There's an interesting dynamic to keep an eye on in Syria right now. In the wake of President Bashar al-Assad's June 20 speech at Damascus University, the regime appears to be scaling back its heavy-handed response to the country's nearly fourth-month uprising. It's permitted foreign journalists to return to Damascus and even attend anti-government protests, allowed some of the country's most prominent dissidents to hold a conference, scheduled a "national dialogue" for July, withdrawn its forces from Syria's fourth-largest city, Hama, and other flashpoints, and acknowledged, in interviews and in state media, that "peaceful protesters" are actually protesting and voicing "legitimate demands," though officials still maintain that extremists are hijacking those demands and must be dealt with by force.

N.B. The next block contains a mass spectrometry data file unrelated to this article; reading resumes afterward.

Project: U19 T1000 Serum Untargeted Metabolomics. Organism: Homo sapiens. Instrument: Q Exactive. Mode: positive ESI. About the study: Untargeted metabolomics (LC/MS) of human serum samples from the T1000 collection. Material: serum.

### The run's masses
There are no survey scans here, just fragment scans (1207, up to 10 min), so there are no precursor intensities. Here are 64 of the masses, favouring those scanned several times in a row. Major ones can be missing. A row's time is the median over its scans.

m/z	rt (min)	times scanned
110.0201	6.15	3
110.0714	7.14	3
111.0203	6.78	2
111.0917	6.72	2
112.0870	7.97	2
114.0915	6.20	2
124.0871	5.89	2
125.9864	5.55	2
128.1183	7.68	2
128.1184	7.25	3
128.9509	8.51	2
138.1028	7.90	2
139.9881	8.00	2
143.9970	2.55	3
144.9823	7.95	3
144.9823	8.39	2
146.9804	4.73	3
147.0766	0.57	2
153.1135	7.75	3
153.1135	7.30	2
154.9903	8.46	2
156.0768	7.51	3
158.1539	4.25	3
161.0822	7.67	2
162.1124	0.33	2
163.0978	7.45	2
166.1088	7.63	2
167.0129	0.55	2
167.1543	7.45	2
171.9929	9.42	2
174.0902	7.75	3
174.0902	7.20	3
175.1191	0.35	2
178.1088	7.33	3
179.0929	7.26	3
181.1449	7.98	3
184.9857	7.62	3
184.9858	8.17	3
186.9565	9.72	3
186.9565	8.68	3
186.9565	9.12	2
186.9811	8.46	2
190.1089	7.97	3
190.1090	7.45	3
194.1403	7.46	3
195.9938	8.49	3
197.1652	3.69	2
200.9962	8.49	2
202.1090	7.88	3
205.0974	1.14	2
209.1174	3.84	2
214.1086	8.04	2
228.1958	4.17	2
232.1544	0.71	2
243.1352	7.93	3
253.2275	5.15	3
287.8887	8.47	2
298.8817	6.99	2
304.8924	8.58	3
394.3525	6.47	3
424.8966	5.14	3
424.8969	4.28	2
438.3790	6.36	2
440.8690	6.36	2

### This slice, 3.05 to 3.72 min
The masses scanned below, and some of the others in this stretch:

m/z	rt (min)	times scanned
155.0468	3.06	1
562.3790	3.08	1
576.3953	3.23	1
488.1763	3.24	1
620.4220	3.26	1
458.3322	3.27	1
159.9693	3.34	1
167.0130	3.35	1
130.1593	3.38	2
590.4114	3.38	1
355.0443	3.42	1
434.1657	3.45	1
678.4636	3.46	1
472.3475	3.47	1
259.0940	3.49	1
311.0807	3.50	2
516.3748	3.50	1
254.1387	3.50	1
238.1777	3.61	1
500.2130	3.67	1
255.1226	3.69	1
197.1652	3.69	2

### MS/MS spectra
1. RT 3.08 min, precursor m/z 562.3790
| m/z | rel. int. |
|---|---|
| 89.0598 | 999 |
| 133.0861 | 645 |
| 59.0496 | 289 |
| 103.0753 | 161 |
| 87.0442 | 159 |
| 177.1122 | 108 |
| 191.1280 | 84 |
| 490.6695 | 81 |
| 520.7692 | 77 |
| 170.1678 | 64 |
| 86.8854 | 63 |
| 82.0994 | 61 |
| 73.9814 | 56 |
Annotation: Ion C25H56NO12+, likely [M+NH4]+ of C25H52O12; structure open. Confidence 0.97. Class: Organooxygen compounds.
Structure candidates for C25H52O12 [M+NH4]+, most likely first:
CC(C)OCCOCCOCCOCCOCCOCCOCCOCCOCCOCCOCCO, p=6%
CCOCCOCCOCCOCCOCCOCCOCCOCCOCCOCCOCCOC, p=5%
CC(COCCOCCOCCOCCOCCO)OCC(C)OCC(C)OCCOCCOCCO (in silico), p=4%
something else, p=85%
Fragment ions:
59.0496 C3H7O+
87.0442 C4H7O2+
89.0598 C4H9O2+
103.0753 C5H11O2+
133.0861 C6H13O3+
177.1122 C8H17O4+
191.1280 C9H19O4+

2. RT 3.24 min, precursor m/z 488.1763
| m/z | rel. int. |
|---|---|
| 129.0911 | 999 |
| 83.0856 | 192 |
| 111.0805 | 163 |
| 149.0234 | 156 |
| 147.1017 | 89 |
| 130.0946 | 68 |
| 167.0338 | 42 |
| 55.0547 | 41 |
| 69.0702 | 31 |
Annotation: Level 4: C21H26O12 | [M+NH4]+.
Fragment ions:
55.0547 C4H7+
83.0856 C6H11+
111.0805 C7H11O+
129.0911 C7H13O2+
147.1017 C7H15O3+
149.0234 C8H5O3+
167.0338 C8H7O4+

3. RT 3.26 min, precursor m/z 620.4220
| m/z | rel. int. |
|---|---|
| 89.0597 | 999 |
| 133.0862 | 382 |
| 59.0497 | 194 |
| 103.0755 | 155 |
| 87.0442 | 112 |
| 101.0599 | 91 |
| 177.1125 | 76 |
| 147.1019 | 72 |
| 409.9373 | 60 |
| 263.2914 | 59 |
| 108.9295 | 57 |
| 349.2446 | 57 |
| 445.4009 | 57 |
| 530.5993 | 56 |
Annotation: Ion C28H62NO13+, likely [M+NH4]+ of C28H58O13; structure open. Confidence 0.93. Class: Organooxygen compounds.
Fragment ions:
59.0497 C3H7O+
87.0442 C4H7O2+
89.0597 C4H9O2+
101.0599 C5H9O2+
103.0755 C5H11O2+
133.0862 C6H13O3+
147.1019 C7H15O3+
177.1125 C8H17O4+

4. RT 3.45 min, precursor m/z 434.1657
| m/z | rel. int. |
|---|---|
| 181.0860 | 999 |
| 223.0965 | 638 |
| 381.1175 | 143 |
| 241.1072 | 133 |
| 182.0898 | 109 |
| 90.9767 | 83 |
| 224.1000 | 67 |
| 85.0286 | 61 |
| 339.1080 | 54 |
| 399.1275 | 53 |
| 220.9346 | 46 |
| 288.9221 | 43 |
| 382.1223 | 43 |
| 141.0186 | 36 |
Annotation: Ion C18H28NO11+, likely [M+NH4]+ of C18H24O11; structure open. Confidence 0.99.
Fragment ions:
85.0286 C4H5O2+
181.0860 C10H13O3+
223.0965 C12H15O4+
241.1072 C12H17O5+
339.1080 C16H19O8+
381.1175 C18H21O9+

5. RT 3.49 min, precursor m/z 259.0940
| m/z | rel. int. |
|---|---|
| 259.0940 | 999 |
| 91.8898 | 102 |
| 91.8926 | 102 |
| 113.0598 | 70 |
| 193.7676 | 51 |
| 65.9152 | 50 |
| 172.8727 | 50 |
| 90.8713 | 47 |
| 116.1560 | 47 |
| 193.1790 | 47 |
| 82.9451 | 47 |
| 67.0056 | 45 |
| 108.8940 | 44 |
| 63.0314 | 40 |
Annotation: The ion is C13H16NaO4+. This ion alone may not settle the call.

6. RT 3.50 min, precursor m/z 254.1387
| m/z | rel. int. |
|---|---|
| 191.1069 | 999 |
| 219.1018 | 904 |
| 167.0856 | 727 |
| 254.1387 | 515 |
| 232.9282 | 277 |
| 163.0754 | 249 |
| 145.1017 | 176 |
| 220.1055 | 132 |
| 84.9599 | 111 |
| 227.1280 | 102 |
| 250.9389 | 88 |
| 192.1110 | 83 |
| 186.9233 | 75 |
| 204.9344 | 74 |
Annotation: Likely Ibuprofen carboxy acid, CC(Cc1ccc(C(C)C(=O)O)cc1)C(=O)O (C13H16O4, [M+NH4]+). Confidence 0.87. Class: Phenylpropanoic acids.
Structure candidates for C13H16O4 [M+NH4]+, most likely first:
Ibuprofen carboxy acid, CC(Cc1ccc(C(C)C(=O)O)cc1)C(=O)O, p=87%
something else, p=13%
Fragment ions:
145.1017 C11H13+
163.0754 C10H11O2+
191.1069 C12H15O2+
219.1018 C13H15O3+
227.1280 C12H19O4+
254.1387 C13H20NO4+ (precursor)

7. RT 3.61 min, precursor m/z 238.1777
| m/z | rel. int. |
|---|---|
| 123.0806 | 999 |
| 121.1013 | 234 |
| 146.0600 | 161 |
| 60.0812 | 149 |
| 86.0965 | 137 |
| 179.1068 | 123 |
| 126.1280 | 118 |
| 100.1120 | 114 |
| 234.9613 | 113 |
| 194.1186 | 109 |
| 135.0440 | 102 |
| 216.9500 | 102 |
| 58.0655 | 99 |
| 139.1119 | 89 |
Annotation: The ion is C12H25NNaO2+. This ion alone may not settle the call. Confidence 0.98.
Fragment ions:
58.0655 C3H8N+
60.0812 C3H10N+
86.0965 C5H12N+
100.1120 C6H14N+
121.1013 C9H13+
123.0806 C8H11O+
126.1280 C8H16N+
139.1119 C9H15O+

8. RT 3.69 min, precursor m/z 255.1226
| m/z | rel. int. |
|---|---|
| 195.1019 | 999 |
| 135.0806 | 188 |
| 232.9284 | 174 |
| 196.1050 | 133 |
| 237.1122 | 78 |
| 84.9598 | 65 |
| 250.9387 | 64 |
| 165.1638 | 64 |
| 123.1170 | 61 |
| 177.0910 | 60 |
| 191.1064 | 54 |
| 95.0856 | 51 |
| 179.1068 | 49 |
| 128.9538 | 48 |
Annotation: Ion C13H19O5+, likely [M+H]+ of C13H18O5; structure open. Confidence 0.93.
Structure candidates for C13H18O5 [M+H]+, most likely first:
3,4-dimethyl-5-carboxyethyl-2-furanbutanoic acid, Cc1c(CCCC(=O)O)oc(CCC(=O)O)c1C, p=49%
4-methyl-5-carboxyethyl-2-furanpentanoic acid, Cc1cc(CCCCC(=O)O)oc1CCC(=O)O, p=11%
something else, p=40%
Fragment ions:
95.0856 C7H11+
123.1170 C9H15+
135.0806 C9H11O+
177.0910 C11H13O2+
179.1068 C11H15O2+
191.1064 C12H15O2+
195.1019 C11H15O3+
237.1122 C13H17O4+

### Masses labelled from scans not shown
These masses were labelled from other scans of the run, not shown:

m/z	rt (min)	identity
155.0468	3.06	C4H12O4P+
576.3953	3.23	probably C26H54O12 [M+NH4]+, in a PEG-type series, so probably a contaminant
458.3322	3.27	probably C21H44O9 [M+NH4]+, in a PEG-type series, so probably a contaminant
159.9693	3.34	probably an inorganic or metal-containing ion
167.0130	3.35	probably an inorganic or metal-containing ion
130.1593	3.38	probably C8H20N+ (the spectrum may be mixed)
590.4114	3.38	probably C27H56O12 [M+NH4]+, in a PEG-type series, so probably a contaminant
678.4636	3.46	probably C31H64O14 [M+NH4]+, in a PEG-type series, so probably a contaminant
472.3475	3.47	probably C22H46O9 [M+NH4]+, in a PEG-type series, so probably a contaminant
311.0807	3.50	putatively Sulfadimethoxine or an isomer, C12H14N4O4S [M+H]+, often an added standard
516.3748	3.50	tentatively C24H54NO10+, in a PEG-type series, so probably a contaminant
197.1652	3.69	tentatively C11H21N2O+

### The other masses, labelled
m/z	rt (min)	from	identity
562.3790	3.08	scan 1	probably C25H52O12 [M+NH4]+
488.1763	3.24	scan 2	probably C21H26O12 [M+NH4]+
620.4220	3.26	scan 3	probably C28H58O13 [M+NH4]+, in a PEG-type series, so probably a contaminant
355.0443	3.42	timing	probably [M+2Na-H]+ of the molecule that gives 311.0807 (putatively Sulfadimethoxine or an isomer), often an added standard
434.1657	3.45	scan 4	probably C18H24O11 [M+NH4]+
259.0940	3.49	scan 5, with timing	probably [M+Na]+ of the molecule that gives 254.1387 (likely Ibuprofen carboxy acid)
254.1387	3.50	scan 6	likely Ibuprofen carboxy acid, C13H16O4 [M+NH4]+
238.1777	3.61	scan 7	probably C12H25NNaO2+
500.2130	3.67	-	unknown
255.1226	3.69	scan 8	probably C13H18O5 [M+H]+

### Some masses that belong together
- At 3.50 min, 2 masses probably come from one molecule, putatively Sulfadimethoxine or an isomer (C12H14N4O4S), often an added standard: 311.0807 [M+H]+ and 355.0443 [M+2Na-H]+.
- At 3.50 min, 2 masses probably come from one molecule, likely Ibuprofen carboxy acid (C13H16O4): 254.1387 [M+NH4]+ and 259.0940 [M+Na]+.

To be sure, this softening stance comes with restrictions. The foreign journalists, for example, are escorted by government "minders" and barred from leaving Damascus, and the opposition conference didn't include opposition parties or protest organizers. Some analysts and activists are also cynical about the motivations behind the government's recent actions. The regime may simply want foreign journalists in town so it can best the opposition in a propaganda war, for instance, and may be pulling its troops out of restive locations because its forces are simply stretched too thin. What's more, the regime is reportedly still cracking down violently on demonstrators, if perhaps not on the same scale that it once did. Security forces killed eleven people today across the country, according to Al Jazeera.